On a farm in central Germany, with a small backpack and a dead cell phone, Sam Lynch found herself in a damp cellar, sitting in front of an out-of-tune piano. It was the beginning of a story shared by many: in the wake of a major life shift, Lynch followed the impulse to throw everything familiar out the window, and lean into the free-fall of uncertainty. She quit her jobs, gave away most of her belongings, and set out to travel solo. Yet, in the midst of this relatively unextraordinary story, a quiet, extraordinary shift occurred; upon returning from a five month independent journey through Europe in 2016, Lynch finally surrendered to the magnetic musical pull that she had been resisting for so many years.
Based in Vancouver, Lynch has been evolving and expanding her relationship with music for quite some time. She started writing songs at a very young age as a way of processing the world around her. Since then, Lynch has worked to distill the emotions that are experienced across generations, and shed light on the simple stories that have the ability to be profoundly moving. She has pushed through the slight discomfort that often accompanies vulnerability, and channeled those feelings into an expansive collection of songs for her upcoming LP—some of which were recorded in her basement, others recorded in world-renowned studios in Montréal alongside producer Sam Woywitka.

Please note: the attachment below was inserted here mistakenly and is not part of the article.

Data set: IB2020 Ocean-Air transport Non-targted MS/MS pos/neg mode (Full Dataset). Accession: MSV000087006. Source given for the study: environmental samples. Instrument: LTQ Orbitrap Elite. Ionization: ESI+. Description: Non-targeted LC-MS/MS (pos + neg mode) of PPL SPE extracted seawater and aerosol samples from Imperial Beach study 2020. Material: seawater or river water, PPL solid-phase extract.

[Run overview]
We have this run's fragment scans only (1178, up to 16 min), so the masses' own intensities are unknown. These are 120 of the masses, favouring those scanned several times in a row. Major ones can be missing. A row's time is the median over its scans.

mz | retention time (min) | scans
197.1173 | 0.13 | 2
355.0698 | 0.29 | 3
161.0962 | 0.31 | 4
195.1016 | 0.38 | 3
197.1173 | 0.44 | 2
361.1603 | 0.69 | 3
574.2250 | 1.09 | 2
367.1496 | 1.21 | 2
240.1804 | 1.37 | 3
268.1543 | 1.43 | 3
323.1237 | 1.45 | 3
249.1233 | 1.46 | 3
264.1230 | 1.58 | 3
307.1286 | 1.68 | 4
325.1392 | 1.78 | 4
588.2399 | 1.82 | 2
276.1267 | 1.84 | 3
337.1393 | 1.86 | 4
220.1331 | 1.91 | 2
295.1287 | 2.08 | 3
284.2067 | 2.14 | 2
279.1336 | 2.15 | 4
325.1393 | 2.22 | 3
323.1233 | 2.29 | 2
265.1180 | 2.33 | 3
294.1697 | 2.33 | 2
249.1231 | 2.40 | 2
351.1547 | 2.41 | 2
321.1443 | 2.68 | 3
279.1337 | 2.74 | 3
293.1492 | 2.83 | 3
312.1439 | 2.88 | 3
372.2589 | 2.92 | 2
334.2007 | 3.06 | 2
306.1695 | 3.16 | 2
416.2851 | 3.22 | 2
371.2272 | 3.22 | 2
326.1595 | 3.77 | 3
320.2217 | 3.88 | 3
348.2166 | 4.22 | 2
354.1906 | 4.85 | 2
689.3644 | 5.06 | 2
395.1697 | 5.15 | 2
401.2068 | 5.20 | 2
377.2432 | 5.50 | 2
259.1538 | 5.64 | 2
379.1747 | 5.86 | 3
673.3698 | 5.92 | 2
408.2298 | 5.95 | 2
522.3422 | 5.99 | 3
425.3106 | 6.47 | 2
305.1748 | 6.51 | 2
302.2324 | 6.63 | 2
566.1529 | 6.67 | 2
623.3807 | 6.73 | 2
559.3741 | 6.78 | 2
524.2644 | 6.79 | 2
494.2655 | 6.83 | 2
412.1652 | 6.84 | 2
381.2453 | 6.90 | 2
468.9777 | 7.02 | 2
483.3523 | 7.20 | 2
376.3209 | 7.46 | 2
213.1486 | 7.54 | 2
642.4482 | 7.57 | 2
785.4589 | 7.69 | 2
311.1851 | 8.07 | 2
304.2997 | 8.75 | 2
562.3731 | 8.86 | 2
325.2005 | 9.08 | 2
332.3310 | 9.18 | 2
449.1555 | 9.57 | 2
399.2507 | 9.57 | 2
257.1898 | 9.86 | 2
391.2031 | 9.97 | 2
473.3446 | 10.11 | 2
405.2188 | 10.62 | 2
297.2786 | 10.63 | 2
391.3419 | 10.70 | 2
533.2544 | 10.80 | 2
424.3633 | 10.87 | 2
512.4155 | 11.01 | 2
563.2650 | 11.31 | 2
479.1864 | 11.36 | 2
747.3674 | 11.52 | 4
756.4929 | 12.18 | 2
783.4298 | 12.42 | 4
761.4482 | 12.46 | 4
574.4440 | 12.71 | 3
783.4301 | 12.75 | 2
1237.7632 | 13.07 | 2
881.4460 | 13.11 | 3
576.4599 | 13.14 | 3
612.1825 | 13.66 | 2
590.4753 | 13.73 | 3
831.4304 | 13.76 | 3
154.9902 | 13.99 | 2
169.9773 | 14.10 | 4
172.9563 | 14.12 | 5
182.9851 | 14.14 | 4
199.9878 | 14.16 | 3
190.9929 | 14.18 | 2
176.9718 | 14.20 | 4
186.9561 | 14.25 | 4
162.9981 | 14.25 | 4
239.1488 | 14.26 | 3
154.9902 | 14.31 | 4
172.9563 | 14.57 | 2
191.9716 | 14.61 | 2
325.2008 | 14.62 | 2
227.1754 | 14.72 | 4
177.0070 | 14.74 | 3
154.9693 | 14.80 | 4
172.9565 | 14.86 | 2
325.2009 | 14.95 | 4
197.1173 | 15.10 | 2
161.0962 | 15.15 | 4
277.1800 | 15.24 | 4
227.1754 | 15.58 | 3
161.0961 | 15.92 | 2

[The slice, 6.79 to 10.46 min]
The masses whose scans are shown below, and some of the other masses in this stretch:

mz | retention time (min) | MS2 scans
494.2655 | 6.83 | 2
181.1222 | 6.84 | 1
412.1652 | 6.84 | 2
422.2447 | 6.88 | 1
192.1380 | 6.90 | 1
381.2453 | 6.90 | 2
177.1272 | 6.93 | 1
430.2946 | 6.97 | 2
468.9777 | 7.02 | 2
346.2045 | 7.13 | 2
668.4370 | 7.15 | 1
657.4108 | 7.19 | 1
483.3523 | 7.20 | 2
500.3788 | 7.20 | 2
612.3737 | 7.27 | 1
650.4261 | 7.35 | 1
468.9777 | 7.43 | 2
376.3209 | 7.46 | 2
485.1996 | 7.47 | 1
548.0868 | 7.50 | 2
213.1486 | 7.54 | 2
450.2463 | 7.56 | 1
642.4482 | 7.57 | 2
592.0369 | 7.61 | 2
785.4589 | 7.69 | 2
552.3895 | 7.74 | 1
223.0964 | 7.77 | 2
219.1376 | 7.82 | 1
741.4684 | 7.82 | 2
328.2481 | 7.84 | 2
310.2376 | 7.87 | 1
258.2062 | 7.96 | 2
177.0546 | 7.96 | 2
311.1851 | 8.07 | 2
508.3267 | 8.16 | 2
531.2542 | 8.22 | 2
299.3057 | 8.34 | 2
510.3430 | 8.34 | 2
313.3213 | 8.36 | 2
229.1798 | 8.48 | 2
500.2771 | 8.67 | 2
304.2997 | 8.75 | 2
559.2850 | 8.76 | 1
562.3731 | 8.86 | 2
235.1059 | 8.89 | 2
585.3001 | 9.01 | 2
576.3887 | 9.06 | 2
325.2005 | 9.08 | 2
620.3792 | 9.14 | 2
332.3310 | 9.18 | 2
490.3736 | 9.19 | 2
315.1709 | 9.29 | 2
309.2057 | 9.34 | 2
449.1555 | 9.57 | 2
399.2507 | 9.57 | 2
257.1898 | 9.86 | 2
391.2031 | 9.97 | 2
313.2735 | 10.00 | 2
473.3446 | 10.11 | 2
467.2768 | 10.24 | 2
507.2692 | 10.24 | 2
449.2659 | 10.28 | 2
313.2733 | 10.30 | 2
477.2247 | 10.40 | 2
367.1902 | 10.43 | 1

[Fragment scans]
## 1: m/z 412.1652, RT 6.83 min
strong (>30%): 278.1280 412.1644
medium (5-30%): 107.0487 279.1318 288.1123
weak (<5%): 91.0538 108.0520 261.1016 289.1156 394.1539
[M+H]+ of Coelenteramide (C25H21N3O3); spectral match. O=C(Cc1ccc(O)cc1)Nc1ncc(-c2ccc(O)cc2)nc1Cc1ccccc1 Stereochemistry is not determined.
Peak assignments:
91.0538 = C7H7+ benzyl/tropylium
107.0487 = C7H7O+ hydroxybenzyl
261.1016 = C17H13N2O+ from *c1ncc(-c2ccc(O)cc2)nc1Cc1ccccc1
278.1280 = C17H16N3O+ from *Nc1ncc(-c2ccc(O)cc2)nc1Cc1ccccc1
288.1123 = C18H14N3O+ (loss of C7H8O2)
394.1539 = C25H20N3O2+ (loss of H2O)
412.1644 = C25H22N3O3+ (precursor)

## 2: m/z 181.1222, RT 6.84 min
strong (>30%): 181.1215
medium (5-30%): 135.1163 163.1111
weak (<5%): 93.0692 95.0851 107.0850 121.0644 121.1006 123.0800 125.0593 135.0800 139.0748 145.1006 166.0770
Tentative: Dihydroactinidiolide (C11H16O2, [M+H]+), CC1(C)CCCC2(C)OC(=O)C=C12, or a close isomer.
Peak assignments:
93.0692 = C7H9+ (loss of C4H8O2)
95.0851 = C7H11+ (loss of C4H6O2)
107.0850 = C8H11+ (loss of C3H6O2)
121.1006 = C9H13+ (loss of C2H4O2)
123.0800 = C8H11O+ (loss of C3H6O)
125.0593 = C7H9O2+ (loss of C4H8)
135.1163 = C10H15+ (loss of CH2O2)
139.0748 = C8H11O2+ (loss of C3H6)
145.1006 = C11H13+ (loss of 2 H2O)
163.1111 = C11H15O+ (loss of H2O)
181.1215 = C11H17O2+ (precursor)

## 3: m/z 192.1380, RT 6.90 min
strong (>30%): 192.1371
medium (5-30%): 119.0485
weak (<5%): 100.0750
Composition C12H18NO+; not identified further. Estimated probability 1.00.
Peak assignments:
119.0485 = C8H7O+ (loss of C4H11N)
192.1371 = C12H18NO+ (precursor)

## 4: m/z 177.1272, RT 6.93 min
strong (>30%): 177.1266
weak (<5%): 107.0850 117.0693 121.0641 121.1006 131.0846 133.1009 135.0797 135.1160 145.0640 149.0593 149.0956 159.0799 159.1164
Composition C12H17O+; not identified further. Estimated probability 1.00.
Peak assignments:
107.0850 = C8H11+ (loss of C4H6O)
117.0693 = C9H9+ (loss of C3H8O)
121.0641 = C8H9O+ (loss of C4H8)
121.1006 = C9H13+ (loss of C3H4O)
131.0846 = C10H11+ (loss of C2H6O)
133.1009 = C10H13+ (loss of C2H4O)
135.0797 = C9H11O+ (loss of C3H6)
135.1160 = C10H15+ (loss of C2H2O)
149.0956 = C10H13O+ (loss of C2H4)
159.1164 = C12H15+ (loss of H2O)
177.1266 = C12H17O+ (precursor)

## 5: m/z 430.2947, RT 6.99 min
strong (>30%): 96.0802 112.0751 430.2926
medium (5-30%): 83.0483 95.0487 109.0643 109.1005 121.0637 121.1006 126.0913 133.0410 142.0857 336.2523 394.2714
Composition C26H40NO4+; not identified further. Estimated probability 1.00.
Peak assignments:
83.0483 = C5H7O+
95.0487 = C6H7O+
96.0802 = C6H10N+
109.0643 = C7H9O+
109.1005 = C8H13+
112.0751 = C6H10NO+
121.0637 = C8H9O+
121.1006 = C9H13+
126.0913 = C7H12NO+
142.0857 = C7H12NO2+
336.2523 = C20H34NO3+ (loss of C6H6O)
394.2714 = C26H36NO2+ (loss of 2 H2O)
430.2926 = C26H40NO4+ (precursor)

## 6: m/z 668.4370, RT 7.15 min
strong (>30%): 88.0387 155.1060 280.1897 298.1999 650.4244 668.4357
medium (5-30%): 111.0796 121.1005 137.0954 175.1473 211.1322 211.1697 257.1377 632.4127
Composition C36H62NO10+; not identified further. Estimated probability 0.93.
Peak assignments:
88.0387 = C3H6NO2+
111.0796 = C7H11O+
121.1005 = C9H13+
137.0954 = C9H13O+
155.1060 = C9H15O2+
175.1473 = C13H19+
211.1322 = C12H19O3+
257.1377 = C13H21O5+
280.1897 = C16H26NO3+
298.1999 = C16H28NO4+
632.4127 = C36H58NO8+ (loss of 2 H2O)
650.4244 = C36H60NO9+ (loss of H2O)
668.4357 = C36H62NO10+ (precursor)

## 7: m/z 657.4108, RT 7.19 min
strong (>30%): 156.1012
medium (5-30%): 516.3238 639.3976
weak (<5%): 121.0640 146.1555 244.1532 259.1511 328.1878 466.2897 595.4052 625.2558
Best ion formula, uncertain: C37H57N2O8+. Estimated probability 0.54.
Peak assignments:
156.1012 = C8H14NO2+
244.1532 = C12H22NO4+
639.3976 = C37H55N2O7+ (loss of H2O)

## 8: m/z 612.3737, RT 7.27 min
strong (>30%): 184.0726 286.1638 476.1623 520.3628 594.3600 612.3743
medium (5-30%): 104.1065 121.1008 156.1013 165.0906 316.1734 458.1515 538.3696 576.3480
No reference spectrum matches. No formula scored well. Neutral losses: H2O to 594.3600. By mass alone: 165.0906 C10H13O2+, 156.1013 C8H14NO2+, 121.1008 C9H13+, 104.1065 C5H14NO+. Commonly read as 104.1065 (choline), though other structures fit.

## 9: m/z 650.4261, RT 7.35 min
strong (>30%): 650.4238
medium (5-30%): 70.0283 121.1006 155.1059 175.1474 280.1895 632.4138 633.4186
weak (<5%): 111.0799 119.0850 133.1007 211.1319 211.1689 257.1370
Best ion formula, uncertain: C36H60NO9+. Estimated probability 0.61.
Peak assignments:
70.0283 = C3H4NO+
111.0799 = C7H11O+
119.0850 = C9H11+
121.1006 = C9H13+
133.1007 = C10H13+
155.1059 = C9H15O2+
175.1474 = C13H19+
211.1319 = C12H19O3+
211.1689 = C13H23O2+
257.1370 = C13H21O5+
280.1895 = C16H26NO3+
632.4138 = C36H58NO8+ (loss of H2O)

The lush new songs, mixed by Robbie Lackritz (Feist / Bahamas), are an ode to self-discovery and to the subtle-yet-profound moments of life. Along with Woywitka (Chin Injeti /Echlo), Lynch was joined by Isaac Symonds and Dylan Phillips of Half Moon Run, Mishka Stein (Patrick Watson), and Volodia Schneider (Aliocha) for instrumentation and arrangements, as well as Leif Vollebekk for key piano parts on a few songs. The result is an unpredictable, vulnerable, strident and sincere album, built upon strong lyricism and dynamic, experimental instrumentation. As Lynch says about the new songs – “if I get goosebumps, tingly in my legs, tight in my chest, or my stomach drops, I feel like things are working.”